Tight control of the Federal Reserve help keep inflation low during these changes, and was used to keep social upheavals by the mainstream populace at bay. Those who lost out in the first wave of economic changes in the 1960’s because they could not adapt, were also affected by the “fixes” of the 19t0’s and 1980’s. Meanwhile the US government had to support agriculture which had totally collapsed, leading to the establishment of the budget deficit.

Another stock market crash in 1987, suggested more corrections on business activities was in order, and the subsequent collapses of the savings and loan industry in the 1990’s, underscored the lessons learned during the Great Depression, namely that unregulated business activities promote the economy initially, but do not prevent imbalances from developing that eventually threaten the overall positive growth, even though by contrast, other sectors of the economy, such as computers, aerospace and export industries generally showed signs of continuing growth.

The US economy of the late 1990’s and beginning of the 21st century is heavily affected by the global economy. The global economic interdependence of the United States and other nations has grown geometrically since the Second World War, and is evidenced in resource utilization, production decisions, raw materials trade and consumer demand. A sign of increased interdependence is the growth of foreign investment. Through foreign investment, the U.

S. industry has helped develop major industries in other countries, attempted to increase demand by serving foreign markets from local plants, and to shift undesired or difficult to fill manufacturing jobs to places where it is cheaper and the workforce is available. About one-third of foreign investment in the United States is also in manufacturing. Meantime, those lost jobs are replaced by new ones in industries with more potential.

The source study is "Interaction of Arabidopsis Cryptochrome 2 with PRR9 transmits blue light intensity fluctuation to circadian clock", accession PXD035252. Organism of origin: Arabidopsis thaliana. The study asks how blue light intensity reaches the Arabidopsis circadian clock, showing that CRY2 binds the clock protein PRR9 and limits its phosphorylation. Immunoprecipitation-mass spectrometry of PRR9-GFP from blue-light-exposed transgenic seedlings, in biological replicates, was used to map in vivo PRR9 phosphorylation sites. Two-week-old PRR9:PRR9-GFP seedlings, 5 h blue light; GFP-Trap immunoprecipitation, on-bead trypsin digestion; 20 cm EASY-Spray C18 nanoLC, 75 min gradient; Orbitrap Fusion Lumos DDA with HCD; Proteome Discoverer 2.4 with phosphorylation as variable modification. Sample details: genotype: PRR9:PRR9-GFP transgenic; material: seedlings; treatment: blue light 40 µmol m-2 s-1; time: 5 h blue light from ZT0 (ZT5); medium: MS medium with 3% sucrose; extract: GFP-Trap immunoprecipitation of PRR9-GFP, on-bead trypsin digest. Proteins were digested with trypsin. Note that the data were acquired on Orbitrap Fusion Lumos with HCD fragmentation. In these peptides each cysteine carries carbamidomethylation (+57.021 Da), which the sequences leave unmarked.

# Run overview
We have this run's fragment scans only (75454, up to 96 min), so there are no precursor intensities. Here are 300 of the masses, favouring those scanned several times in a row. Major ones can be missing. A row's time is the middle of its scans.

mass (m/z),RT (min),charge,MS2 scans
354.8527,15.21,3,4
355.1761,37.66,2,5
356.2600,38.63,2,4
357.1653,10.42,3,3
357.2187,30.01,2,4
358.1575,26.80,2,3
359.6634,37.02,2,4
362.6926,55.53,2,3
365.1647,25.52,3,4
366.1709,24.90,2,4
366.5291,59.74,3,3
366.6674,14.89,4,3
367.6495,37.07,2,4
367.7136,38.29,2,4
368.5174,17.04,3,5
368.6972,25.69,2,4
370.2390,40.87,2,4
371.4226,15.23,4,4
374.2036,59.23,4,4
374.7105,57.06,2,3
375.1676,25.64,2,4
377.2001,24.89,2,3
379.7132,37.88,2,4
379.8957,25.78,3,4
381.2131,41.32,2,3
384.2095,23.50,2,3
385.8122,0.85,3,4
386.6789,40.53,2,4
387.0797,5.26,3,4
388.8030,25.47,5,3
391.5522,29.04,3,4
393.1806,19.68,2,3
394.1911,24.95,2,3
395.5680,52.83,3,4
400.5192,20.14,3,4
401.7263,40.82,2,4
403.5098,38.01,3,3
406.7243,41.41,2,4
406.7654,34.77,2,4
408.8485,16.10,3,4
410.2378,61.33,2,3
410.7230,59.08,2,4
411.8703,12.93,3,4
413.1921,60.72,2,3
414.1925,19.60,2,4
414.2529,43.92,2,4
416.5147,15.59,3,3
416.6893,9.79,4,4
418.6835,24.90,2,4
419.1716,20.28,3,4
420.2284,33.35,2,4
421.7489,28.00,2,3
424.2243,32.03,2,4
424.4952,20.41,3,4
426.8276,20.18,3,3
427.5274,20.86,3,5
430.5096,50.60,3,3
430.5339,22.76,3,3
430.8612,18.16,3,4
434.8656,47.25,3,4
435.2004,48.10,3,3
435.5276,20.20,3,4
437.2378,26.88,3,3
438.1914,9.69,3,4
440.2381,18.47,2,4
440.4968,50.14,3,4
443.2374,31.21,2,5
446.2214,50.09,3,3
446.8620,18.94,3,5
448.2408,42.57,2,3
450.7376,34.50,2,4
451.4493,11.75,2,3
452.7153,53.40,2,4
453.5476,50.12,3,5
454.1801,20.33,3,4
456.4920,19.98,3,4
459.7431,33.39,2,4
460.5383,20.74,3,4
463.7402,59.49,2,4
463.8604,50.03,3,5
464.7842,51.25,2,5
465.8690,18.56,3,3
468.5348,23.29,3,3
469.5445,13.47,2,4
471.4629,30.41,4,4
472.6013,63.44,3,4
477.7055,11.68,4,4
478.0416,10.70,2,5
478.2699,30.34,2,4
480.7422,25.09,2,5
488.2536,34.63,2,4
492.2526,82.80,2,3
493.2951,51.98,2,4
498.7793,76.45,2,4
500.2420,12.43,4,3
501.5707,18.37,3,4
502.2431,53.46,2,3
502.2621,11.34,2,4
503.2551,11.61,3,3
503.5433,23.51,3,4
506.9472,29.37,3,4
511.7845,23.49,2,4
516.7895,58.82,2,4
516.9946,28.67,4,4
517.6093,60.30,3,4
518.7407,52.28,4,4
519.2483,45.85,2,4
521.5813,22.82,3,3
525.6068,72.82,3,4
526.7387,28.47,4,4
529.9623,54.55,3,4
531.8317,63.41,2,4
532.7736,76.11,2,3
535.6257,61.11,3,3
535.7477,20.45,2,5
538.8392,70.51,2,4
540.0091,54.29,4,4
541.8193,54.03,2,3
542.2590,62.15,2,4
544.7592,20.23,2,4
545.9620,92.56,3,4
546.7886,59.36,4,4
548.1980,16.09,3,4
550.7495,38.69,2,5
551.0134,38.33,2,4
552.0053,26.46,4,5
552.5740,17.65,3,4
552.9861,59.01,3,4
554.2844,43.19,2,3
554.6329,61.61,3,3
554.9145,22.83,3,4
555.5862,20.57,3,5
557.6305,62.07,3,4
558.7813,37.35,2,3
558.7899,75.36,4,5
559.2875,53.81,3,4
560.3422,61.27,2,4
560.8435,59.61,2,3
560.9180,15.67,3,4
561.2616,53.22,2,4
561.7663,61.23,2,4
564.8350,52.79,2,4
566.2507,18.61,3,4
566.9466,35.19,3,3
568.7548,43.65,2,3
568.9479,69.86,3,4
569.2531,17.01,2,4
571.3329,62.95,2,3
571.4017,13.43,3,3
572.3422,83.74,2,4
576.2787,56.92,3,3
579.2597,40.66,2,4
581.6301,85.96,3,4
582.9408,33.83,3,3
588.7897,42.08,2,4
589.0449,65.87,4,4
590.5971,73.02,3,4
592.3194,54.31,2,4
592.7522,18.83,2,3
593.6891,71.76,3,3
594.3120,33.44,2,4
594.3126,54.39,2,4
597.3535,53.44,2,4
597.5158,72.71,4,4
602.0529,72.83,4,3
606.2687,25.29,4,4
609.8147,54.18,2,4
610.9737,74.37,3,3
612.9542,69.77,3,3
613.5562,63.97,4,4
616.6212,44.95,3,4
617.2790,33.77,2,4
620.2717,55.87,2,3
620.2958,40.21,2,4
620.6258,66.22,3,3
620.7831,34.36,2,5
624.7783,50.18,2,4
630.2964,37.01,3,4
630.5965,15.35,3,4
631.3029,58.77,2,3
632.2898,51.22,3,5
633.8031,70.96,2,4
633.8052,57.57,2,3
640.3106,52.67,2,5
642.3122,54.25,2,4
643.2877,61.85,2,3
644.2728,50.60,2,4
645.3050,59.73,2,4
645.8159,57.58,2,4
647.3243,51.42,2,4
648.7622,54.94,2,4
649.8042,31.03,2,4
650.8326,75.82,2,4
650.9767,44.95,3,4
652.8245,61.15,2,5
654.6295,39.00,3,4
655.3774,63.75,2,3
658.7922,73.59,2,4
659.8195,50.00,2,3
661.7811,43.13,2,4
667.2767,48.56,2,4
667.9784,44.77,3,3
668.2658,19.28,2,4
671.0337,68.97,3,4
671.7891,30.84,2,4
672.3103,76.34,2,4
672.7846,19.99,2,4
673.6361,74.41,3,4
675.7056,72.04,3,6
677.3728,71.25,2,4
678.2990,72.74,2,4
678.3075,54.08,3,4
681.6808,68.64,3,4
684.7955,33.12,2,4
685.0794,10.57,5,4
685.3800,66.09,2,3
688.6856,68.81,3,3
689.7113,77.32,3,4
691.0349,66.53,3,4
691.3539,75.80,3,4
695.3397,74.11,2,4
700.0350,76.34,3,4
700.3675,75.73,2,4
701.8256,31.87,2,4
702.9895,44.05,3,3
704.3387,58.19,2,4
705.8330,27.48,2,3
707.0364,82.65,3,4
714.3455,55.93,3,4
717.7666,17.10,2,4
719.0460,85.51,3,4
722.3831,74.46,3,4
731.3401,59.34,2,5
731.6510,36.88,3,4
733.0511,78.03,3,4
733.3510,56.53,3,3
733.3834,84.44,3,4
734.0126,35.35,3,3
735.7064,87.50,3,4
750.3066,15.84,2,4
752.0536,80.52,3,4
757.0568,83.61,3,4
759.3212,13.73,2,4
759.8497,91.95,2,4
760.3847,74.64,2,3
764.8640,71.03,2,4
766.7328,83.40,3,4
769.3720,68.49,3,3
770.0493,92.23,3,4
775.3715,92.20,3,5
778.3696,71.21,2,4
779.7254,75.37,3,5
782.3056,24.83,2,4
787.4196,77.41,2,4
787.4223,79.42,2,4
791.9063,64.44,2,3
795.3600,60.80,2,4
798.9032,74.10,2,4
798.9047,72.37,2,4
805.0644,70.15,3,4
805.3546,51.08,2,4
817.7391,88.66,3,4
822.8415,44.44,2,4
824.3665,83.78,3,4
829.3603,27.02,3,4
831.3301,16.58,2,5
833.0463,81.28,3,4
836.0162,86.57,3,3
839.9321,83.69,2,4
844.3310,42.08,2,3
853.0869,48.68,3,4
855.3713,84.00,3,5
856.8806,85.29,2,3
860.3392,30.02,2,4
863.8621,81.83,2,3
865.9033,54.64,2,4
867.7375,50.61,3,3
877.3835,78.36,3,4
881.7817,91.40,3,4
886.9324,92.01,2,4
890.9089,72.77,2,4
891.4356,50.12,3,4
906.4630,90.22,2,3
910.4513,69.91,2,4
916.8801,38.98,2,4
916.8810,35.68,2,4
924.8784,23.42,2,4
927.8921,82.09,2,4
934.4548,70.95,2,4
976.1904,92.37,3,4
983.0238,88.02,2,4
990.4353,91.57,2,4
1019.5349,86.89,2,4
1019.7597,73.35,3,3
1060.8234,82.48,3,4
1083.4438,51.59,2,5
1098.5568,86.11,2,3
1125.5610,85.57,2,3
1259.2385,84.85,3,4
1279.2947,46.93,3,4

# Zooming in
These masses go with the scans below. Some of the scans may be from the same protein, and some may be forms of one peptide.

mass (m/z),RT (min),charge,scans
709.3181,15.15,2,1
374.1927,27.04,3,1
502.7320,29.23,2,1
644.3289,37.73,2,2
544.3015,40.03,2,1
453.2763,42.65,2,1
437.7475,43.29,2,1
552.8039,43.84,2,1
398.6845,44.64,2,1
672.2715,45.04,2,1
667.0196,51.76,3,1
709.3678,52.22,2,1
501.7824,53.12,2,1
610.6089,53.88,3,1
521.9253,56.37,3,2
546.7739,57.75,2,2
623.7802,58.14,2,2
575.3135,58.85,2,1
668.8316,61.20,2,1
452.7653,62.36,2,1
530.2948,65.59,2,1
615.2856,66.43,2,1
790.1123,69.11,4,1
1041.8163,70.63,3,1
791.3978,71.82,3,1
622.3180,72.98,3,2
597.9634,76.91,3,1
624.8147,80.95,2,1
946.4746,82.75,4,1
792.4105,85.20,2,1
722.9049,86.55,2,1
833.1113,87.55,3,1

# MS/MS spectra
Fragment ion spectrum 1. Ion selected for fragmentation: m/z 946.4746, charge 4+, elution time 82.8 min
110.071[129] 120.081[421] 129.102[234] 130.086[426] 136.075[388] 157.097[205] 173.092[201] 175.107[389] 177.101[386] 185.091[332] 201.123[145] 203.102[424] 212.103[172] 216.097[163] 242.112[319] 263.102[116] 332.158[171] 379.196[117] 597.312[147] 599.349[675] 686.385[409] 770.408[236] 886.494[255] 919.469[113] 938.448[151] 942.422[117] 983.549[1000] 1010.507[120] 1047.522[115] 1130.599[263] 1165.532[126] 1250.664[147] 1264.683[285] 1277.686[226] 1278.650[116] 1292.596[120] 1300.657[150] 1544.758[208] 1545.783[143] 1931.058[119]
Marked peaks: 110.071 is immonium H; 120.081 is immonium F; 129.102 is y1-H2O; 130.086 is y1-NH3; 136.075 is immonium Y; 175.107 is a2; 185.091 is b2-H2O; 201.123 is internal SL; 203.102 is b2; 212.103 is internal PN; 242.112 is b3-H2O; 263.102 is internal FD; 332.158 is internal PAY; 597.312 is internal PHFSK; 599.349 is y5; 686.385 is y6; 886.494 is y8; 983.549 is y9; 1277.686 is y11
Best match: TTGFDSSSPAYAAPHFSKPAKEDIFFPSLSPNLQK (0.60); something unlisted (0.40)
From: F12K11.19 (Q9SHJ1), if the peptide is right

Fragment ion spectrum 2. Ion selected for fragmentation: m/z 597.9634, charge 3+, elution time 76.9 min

In the late 20th century, those jobs were increasingly in such high-technology industries as computers and biotechnology, and in fast-expanding service industries such as health care and computer software. As a result of this interdependence the US economy is entering another period of economic growth, as well as uncertainty. Since the growth of foreign investment in both directions has developed faster than regulations, there is inevitably going to be problems with economic imbalances, except this time on a global scale. Issues of national security overlap with economic issues traceable to a general global imbalance in wealth.

In an attempt to fix these imbalance the US entered into several “free trade” agreements, aimed a making economic growth equal on both sides. In some cases these agreement have sped up the inevitable job and industry restructuring that was occurring throughout the end of the 20th century. The hope is that in the long run economies of equal partners will work much better than between unequal partners. From Revolution to Reconstruction, Dr. George M. Welling, Department of Alfa-Informatica of the University of Groningen (The Netherlands), 2005.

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American economy of the 20th century. (2016, Jul 03). Retrieved from